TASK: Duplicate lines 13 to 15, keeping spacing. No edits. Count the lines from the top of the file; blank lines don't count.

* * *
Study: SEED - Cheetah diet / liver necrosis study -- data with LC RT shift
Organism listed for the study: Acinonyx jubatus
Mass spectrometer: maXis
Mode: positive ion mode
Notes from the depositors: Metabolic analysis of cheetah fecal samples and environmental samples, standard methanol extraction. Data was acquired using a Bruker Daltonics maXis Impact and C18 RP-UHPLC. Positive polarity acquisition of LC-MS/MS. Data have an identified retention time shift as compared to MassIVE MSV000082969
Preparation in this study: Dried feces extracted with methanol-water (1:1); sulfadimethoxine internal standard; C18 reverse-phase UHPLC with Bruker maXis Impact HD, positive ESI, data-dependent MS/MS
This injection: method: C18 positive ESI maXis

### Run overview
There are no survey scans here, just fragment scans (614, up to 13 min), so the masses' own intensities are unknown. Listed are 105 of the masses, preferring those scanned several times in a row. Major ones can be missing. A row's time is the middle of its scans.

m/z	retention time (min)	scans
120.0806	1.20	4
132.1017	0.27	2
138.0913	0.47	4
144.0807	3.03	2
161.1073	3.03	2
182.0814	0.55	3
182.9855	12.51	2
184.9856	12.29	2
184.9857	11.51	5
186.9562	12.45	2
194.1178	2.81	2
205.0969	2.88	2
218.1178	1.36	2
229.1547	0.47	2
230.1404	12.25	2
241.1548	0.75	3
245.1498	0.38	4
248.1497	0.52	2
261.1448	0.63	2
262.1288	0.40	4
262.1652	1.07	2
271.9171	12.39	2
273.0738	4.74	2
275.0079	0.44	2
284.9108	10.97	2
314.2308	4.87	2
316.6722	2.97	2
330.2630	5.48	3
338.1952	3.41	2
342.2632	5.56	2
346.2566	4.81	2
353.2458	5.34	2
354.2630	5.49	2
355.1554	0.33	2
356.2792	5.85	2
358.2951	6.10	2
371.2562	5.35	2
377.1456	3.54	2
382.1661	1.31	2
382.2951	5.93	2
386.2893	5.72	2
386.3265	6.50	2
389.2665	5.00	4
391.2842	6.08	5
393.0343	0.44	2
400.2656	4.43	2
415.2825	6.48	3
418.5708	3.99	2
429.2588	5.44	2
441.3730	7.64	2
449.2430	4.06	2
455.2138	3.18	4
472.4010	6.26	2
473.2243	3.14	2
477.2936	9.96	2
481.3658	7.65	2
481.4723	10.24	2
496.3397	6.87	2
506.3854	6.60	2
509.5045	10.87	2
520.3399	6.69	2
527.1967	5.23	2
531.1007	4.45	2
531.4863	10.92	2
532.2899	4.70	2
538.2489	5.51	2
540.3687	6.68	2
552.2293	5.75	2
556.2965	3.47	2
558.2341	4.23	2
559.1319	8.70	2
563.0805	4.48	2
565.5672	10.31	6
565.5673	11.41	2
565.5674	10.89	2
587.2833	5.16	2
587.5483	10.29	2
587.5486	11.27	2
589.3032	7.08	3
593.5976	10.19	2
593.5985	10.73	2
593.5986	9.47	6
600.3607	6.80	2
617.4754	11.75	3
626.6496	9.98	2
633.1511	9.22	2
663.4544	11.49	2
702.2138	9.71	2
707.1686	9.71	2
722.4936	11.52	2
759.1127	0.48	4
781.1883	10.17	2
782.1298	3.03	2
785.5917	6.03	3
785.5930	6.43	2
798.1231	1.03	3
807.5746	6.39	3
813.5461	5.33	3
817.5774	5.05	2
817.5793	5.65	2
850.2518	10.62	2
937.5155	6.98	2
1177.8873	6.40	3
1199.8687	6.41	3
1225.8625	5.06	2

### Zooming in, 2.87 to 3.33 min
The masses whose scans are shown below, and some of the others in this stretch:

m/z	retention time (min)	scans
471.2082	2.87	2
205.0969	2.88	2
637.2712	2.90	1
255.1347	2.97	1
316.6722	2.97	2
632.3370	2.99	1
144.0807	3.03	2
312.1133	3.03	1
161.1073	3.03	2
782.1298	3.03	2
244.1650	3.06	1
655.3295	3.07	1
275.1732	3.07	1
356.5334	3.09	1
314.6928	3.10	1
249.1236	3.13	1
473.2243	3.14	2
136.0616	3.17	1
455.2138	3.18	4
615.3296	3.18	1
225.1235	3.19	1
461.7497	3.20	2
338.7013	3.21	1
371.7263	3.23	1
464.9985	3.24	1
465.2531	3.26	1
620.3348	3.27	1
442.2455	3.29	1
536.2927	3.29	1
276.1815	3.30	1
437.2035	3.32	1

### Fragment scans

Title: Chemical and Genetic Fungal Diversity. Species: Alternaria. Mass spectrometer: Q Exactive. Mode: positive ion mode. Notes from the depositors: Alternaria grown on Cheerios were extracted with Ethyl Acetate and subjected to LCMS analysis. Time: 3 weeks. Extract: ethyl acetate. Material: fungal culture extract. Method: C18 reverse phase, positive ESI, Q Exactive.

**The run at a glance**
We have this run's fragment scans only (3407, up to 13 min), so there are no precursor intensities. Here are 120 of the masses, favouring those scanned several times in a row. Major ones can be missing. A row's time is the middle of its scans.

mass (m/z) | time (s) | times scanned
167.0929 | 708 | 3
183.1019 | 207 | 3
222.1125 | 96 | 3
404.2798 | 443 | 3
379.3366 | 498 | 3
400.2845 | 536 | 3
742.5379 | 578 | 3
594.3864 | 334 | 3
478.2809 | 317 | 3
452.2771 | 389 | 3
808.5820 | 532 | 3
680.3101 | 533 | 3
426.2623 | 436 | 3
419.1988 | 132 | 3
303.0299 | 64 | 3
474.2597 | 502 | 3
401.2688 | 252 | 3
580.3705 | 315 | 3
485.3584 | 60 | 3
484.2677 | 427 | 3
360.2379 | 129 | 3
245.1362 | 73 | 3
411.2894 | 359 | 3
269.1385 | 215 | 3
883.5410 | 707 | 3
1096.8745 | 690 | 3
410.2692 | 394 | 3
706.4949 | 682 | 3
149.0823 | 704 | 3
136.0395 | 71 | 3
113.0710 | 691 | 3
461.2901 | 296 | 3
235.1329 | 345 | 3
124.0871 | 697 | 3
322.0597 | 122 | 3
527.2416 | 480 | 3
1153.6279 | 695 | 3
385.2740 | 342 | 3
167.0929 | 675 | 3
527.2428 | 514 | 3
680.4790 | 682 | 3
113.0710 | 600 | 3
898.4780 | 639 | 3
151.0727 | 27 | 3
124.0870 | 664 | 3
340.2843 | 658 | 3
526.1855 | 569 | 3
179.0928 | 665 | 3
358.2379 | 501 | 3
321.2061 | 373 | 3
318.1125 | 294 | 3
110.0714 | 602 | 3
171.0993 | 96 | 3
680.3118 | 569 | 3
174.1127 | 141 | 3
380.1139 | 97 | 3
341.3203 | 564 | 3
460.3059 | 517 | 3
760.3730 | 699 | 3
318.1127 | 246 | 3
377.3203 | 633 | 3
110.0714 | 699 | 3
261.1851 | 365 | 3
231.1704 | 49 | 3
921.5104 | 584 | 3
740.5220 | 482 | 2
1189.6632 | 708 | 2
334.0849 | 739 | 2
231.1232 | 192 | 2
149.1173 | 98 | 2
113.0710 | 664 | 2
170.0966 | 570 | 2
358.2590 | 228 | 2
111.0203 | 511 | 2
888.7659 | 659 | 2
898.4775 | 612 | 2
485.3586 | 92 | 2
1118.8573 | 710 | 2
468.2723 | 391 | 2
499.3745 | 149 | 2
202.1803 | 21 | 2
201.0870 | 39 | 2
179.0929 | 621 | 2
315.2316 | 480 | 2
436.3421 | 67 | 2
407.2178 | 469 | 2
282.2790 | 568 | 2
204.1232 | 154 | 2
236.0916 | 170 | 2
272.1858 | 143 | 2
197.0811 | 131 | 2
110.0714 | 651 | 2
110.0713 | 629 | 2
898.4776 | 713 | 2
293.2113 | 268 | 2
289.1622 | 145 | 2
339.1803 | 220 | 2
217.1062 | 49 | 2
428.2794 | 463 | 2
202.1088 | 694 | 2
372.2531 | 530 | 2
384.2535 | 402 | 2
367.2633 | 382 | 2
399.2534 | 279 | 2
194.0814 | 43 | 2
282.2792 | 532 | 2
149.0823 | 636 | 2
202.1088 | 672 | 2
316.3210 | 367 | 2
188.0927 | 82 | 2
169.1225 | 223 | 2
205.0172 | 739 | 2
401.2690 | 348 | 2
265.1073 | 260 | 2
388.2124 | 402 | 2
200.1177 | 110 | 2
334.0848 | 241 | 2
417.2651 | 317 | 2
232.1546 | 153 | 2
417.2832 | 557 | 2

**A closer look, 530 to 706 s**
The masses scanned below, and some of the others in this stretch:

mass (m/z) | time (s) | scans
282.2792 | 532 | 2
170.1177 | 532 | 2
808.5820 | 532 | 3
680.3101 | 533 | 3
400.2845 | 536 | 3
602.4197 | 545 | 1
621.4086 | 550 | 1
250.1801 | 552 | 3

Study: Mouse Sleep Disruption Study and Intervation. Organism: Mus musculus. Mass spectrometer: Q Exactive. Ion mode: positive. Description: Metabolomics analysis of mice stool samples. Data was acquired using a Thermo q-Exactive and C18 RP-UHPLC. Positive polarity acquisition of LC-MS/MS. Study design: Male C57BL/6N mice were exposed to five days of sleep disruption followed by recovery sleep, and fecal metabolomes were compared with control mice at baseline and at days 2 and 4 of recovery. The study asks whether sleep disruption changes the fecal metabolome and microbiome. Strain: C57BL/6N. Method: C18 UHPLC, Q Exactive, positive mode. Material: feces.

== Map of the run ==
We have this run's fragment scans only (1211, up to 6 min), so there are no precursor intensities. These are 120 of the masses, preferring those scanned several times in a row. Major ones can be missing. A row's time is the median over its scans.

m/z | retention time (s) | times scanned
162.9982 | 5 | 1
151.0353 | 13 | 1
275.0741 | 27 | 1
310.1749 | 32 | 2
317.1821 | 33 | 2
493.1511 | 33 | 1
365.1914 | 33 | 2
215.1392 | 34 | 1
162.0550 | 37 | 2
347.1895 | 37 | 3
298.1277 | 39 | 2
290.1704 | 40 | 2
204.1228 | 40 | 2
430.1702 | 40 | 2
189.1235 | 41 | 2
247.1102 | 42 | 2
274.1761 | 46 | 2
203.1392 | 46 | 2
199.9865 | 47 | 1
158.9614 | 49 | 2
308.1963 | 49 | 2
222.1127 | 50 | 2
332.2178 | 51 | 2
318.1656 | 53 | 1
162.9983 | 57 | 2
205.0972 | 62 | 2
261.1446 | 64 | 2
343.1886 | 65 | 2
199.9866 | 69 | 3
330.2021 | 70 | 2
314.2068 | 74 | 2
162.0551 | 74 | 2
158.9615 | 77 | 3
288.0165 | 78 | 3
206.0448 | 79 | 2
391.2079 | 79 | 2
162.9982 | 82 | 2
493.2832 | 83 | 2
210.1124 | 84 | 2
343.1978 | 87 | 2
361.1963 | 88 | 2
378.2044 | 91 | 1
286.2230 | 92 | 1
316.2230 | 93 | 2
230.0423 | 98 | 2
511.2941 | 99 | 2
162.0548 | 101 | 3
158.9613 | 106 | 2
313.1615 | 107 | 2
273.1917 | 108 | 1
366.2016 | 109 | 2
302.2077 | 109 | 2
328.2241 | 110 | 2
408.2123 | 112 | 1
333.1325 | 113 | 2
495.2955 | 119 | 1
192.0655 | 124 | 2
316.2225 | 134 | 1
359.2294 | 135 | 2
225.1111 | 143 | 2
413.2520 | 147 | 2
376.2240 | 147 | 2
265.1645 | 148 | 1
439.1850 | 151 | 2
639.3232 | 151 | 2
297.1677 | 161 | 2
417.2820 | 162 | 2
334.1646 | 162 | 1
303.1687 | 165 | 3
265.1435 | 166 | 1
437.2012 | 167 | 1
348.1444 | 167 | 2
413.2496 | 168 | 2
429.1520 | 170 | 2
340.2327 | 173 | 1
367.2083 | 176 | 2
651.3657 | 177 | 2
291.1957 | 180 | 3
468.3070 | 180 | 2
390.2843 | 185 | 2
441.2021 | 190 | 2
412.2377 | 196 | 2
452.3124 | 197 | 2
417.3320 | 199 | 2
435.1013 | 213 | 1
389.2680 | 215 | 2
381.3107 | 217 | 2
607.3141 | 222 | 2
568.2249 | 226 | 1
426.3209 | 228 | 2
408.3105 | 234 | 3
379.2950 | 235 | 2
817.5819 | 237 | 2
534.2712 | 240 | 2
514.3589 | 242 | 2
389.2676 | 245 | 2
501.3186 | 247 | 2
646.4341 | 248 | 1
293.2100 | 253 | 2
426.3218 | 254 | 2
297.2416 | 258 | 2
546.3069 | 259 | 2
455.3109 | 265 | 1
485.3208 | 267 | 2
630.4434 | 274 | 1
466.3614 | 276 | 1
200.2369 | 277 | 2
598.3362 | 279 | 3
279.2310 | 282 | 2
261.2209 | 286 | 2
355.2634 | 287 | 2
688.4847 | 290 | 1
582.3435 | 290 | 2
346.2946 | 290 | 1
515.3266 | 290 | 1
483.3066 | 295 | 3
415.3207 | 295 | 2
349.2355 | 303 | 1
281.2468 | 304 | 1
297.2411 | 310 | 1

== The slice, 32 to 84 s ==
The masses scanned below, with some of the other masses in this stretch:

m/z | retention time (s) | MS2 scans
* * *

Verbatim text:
138.0913	0.47	4
144.0807	3.03	2
161.1073	3.03	2